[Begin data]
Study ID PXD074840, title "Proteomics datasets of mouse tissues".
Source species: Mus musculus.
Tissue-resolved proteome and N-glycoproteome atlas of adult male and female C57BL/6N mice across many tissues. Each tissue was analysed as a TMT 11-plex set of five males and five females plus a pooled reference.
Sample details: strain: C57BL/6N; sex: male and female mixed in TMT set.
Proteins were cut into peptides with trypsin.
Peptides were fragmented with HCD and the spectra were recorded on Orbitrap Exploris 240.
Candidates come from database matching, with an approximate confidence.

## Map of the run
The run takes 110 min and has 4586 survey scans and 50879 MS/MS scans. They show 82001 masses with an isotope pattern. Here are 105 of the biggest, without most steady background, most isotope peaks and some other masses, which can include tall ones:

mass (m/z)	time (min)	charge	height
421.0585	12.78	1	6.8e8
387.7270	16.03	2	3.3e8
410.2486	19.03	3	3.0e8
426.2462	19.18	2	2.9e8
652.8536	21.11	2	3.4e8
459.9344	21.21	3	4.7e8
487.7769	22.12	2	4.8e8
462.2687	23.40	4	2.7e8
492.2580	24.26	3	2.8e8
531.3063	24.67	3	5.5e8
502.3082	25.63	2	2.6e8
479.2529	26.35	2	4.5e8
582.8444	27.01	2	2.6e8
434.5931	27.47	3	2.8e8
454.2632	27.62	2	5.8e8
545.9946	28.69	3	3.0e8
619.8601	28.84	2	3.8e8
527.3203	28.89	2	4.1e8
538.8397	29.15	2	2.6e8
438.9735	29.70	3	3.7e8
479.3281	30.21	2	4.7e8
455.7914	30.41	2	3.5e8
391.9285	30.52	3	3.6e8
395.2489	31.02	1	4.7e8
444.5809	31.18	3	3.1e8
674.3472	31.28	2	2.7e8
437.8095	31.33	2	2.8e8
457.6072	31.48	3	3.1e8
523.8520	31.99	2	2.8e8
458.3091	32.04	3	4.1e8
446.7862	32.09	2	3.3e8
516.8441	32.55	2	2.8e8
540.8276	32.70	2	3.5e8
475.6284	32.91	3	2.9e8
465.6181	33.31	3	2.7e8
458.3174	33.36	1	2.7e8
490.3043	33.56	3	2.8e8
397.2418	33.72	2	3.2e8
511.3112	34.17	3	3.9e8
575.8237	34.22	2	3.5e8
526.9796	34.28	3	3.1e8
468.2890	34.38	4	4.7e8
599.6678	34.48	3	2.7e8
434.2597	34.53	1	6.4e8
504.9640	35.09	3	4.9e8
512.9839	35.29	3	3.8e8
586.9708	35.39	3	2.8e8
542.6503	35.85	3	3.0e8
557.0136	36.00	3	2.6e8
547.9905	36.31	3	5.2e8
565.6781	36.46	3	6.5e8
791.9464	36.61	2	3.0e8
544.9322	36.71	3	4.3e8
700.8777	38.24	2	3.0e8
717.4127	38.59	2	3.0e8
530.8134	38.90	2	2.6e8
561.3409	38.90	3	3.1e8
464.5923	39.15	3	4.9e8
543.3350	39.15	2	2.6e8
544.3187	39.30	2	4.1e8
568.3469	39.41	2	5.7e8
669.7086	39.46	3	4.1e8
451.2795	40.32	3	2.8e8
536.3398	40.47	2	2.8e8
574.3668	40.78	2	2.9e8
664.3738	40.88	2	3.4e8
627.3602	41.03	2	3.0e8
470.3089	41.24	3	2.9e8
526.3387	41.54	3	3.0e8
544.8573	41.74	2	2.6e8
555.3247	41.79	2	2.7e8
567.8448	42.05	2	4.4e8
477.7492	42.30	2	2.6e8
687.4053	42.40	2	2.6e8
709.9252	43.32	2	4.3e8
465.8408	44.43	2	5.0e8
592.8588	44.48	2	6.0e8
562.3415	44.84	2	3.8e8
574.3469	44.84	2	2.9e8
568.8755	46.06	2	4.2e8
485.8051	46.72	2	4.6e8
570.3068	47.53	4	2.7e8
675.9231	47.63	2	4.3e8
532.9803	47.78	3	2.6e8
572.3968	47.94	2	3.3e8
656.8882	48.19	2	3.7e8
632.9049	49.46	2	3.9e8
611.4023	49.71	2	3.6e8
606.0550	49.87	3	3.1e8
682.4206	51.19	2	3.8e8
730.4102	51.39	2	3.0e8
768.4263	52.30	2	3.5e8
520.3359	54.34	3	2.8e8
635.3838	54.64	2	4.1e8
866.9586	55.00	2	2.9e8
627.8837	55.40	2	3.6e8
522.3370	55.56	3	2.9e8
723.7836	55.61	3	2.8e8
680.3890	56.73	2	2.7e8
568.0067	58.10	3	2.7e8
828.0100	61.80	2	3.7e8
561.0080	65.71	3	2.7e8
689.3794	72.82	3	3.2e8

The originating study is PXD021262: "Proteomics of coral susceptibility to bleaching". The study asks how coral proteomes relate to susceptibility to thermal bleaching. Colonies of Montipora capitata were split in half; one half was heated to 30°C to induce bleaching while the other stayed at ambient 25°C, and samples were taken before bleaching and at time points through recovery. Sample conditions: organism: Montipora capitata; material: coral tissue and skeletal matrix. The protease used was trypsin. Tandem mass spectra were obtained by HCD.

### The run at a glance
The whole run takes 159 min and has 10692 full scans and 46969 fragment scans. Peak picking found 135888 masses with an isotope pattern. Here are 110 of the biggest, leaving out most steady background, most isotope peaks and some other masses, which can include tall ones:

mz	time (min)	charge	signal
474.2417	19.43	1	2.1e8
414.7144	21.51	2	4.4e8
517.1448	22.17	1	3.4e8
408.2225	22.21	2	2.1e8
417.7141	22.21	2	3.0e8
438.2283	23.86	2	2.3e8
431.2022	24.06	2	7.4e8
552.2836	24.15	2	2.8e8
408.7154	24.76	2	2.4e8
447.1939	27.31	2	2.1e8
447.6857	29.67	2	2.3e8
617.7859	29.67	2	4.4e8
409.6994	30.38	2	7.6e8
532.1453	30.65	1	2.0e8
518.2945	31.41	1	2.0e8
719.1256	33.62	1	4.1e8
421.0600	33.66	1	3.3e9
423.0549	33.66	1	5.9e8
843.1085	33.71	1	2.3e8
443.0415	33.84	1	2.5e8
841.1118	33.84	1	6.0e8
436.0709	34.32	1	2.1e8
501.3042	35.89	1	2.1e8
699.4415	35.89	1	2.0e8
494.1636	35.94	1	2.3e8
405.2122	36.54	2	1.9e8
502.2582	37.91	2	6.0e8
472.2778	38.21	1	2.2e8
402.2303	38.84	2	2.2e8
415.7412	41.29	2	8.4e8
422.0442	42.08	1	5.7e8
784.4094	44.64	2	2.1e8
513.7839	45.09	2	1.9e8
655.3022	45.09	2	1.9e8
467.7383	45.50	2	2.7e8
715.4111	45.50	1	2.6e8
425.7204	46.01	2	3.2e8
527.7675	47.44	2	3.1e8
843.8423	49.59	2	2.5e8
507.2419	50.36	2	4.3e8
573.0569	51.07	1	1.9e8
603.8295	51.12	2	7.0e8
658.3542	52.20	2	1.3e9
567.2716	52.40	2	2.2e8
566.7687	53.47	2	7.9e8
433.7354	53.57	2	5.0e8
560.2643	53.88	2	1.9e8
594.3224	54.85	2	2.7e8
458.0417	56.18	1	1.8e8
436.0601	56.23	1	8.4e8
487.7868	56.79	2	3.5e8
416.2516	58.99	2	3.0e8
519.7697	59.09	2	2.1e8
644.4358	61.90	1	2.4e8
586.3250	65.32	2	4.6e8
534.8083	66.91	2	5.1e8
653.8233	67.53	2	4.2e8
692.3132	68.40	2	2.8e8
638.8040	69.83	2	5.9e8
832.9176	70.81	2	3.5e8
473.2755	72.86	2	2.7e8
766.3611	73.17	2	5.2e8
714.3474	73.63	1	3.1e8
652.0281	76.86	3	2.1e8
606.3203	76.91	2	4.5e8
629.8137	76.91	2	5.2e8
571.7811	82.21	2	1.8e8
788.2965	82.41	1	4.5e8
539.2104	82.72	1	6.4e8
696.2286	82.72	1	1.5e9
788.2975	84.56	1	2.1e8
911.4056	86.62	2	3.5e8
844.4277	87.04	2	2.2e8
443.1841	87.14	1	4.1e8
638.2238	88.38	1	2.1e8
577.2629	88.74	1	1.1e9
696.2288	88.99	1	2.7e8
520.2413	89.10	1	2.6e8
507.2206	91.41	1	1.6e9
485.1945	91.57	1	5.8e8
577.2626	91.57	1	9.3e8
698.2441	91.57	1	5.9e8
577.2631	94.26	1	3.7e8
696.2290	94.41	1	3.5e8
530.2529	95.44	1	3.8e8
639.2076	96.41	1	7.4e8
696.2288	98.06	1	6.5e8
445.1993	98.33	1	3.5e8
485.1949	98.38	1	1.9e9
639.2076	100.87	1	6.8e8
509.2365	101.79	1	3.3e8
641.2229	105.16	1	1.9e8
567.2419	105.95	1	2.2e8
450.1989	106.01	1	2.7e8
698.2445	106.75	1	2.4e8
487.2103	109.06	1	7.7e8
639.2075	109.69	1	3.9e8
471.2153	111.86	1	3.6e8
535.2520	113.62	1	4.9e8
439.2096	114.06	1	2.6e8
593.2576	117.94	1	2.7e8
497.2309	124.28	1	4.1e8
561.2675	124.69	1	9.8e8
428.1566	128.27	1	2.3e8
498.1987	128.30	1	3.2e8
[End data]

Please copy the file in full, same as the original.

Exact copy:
Study ID PXD074840, title "Proteomics datasets of mouse tissues".
Source species: Mus musculus.
Tissue-resolved proteome and N-glycoproteome atlas of adult male and female C57BL/6N mice across many tissues. Each tissue was analysed as a TMT 11-plex set of five males and five females plus a pooled reference.
Sample details: strain: C57BL/6N; sex: male and female mixed in TMT set.
Proteins were cut into peptides with trypsin.
Peptides were fragmented with HCD and the spectra were recorded on Orbitrap Exploris 240.
Candidates come from database matching, with an approximate confidence.

## Map of the run
The run takes 110 min and has 4586 survey scans and 50879 MS/MS scans. They show 82001 masses with an isotope pattern. Here are 105 of the biggest, without most steady background, most isotope peaks and some other masses, which can include tall ones:

mass (m/z)	time (min)	charge	height
421.0585	12.78	1	6.8e8
387.7270	16.03	2	3.3e8
410.2486	19.03	3	3.0e8
426.2462	19.18	2	2.9e8
652.8536	21.11	2	3.4e8
459.9344	21.21	3	4.7e8
487.7769	22.12	2	4.8e8
462.2687	23.40	4	2.7e8
492.2580	24.26	3	2.8e8
531.3063	24.67	3	5.5e8
502.3082	25.63	2	2.6e8
479.2529	26.35	2	4.5e8
582.8444	27.01	2	2.6e8
434.5931	27.47	3	2.8e8
454.2632	27.62	2	5.8e8
545.9946	28.69	3	3.0e8
619.8601	28.84	2	3.8e8
527.3203	28.89	2	4.1e8
538.8397	29.15	2	2.6e8
438.9735	29.70	3	3.7e8
479.3281	30.21	2	4.7e8
455.7914	30.41	2	3.5e8
391.9285	30.52	3	3.6e8
395.2489	31.02	1	4.7e8
444.5809	31.18	3	3.1e8
674.3472	31.28	2	2.7e8
437.8095	31.33	2	2.8e8
457.6072	31.48	3	3.1e8
523.8520	31.99	2	2.8e8
458.3091	32.04	3	4.1e8
446.7862	32.09	2	3.3e8
516.8441	32.55	2	2.8e8
540.8276	32.70	2	3.5e8
475.6284	32.91	3	2.9e8
465.6181	33.31	3	2.7e8
458.3174	33.36	1	2.7e8
490.3043	33.56	3	2.8e8
397.2418	33.72	2	3.2e8
511.3112	34.17	3	3.9e8
575.8237	34.22	2	3.5e8
526.9796	34.28	3	3.1e8
468.2890	34.38	4	4.7e8
599.6678	34.48	3	2.7e8
434.2597	34.53	1	6.4e8
504.9640	35.09	3	4.9e8
512.9839	35.29	3	3.8e8
586.9708	35.39	3	2.8e8
542.6503	35.85	3	3.0e8
557.0136	36.00	3	2.6e8
547.9905	36.31	3	5.2e8
565.6781	36.46	3	6.5e8
791.9464	36.61	2	3.0e8
544.9322	36.71	3	4.3e8
700.8777	38.24	2	3.0e8
717.4127	38.59	2	3.0e8
530.8134	38.90	2	2.6e8
561.3409	38.90	3	3.1e8
464.5923	39.15	3	4.9e8
543.3350	39.15	2	2.6e8
544.3187	39.30	2	4.1e8
568.3469	39.41	2	5.7e8
669.7086	39.46	3	4.1e8
451.2795	40.32	3	2.8e8
536.3398	40.47	2	2.8e8
574.3668	40.78	2	2.9e8
664.3738	40.88	2	3.4e8
627.3602	41.03	2	3.0e8
470.3089	41.24	3	2.9e8
526.3387	41.54	3	3.0e8
544.8573	41.74	2	2.6e8
555.3247	41.79	2	2.7e8
567.8448	42.05	2	4.4e8
477.7492	42.30	2	2.6e8
687.4053	42.40	2	2.6e8
709.9252	43.32	2	4.3e8
465.8408	44.43	2	5.0e8
592.8588	44.48	2	6.0e8
562.3415	44.84	2	3.8e8
574.3469	44.84	2	2.9e8
568.8755	46.06	2	4.2e8
485.8051	46.72	2	4.6e8
570.3068	47.53	4	2.7e8
675.9231	47.63	2	4.3e8
532.9803	47.78	3	2.6e8
572.3968	47.94	2	3.3e8
656.8882	48.19	2	3.7e8
632.9049	49.46	2	3.9e8
611.4023	49.71	2	3.6e8
606.0550	49.87	3	3.1e8
682.4206	51.19	2	3.8e8
730.4102	51.39	2	3.0e8
768.4263	52.30	2	3.5e8
520.3359	54.34	3	2.8e8
635.3838	54.64	2	4.1e8
866.9586	55.00	2	2.9e8
627.8837	55.40	2	3.6e8
522.3370	55.56	3	2.9e8
723.7836	55.61	3	2.8e8
680.3890	56.73	2	2.7e8
568.0067	58.10	3	2.7e8
828.0100	61.80	2	3.7e8
561.0080	65.71	3	2.7e8
689.3794	72.82	3	3.2e8

The originating study is PXD021262: "Proteomics of coral susceptibility to bleaching". The study asks how coral proteomes relate to susceptibility to thermal bleaching. Colonies of Montipora capitata were split in half; one half was heated to 30°C to induce bleaching while the other stayed at ambient 25°C, and samples were taken before bleaching and at time points through recovery. Sample conditions: organism: Montipora capitata; material: coral tissue and skeletal matrix. The protease used was trypsin. Tandem mass spectra were obtained by HCD.

### The run at a glance
The whole run takes 159 min and has 10692 full scans and 46969 fragment scans. Peak picking found 135888 masses with an isotope pattern. Here are 110 of the biggest, leaving out most steady background, most isotope peaks and some other masses, which can include tall ones:

mz	time (min)	charge	signal
474.2417	19.43	1	2.1e8
414.7144	21.51	2	4.4e8
517.1448	22.17	1	3.4e8
408.2225	22.21	2	2.1e8
417.7141	22.21	2	3.0e8
438.2283	23.86	2	2.3e8
431.2022	24.06	2	7.4e8
552.2836	24.15	2	2.8e8
408.7154	24.76	2	2.4e8
447.1939	27.31	2	2.1e8
447.6857	29.67	2	2.3e8
617.7859	29.67	2	4.4e8
409.6994	30.38	2	7.6e8
532.1453	30.65	1	2.0e8
518.2945	31.41	1	2.0e8
719.1256	33.62	1	4.1e8
421.0600	33.66	1	3.3e9
423.0549	33.66	1	5.9e8
843.1085	33.71	1	2.3e8
443.0415	33.84	1	2.5e8
841.1118	33.84	1	6.0e8
436.0709	34.32	1	2.1e8
501.3042	35.89	1	2.1e8
699.4415	35.89	1	2.0e8
494.1636	35.94	1	2.3e8
405.2122	36.54	2	1.9e8
502.2582	37.91	2	6.0e8
472.2778	38.21	1	2.2e8
402.2303	38.84	2	2.2e8
415.7412	41.29	2	8.4e8
422.0442	42.08	1	5.7e8
784.4094	44.64	2	2.1e8
513.7839	45.09	2	1.9e8
655.3022	45.09	2	1.9e8
467.7383	45.50	2	2.7e8
715.4111	45.50	1	2.6e8
425.7204	46.01	2	3.2e8
527.7675	47.44	2	3.1e8
843.8423	49.59	2	2.5e8
507.2419	50.36	2	4.3e8
573.0569	51.07	1	1.9e8
603.8295	51.12	2	7.0e8
658.3542	52.20	2	1.3e9
567.2716	52.40	2	2.2e8
566.7687	53.47	2	7.9e8
433.7354	53.57	2	5.0e8
560.2643	53.88	2	1.9e8
594.3224	54.85	2	2.7e8
458.0417	56.18	1	1.8e8
436.0601	56.23	1	8.4e8
487.7868	56.79	2	3.5e8
416.2516	58.99	2	3.0e8
519.7697	59.09	2	2.1e8
644.4358	61.90	1	2.4e8
586.3250	65.32	2	4.6e8
534.8083	66.91	2	5.1e8
653.8233	67.53	2	4.2e8
692.3132	68.40	2	2.8e8
638.8040	69.83	2	5.9e8
832.9176	70.81	2	3.5e8
473.2755	72.86	2	2.7e8
766.3611	73.17	2	5.2e8
714.3474	73.63	1	3.1e8
652.0281	76.86	3	2.1e8
606.3203	76.91	2	4.5e8
629.8137	76.91	2	5.2e8
571.7811	82.21	2	1.8e8
788.2965	82.41	1	4.5e8
539.2104	82.72	1	6.4e8
696.2286	82.72	1	1.5e9
788.2975	84.56	1	2.1e8
911.4056	86.62	2	3.5e8
844.4277	87.04	2	2.2e8
443.1841	87.14	1	4.1e8
638.2238	88.38	1	2.1e8
577.2629	88.74	1	1.1e9
696.2288	88.99	1	2.7e8
520.2413	89.10	1	2.6e8
507.2206	91.41	1	1.6e9
485.1945	91.57	1	5.8e8
577.2626	91.57	1	9.3e8
698.2441	91.57	1	5.9e8
577.2631	94.26	1	3.7e8
696.2290	94.41	1	3.5e8
530.2529	95.44	1	3.8e8
639.2076	96.41	1	7.4e8
696.2288	98.06	1	6.5e8
445.1993	98.33	1	3.5e8
485.1949	98.38	1	1.9e9
639.2076	100.87	1	6.8e8
509.2365	101.79	1	3.3e8
641.2229	105.16	1	1.9e8
567.2419	105.95	1	2.2e8
450.1989	106.01	1	2.7e8
698.2445	106.75	1	2.4e8
487.2103	109.06	1	7.7e8
639.2075	109.69	1	3.9e8
471.2153	111.86	1	3.6e8
535.2520	113.62	1	4.9e8
439.2096	114.06	1	2.6e8
593.2576	117.94	1	2.7e8
497.2309	124.28	1	4.1e8
561.2675	124.69	1	9.8e8
428.1566	128.27	1	2.3e8
498.1987	128.30	1	3.2e8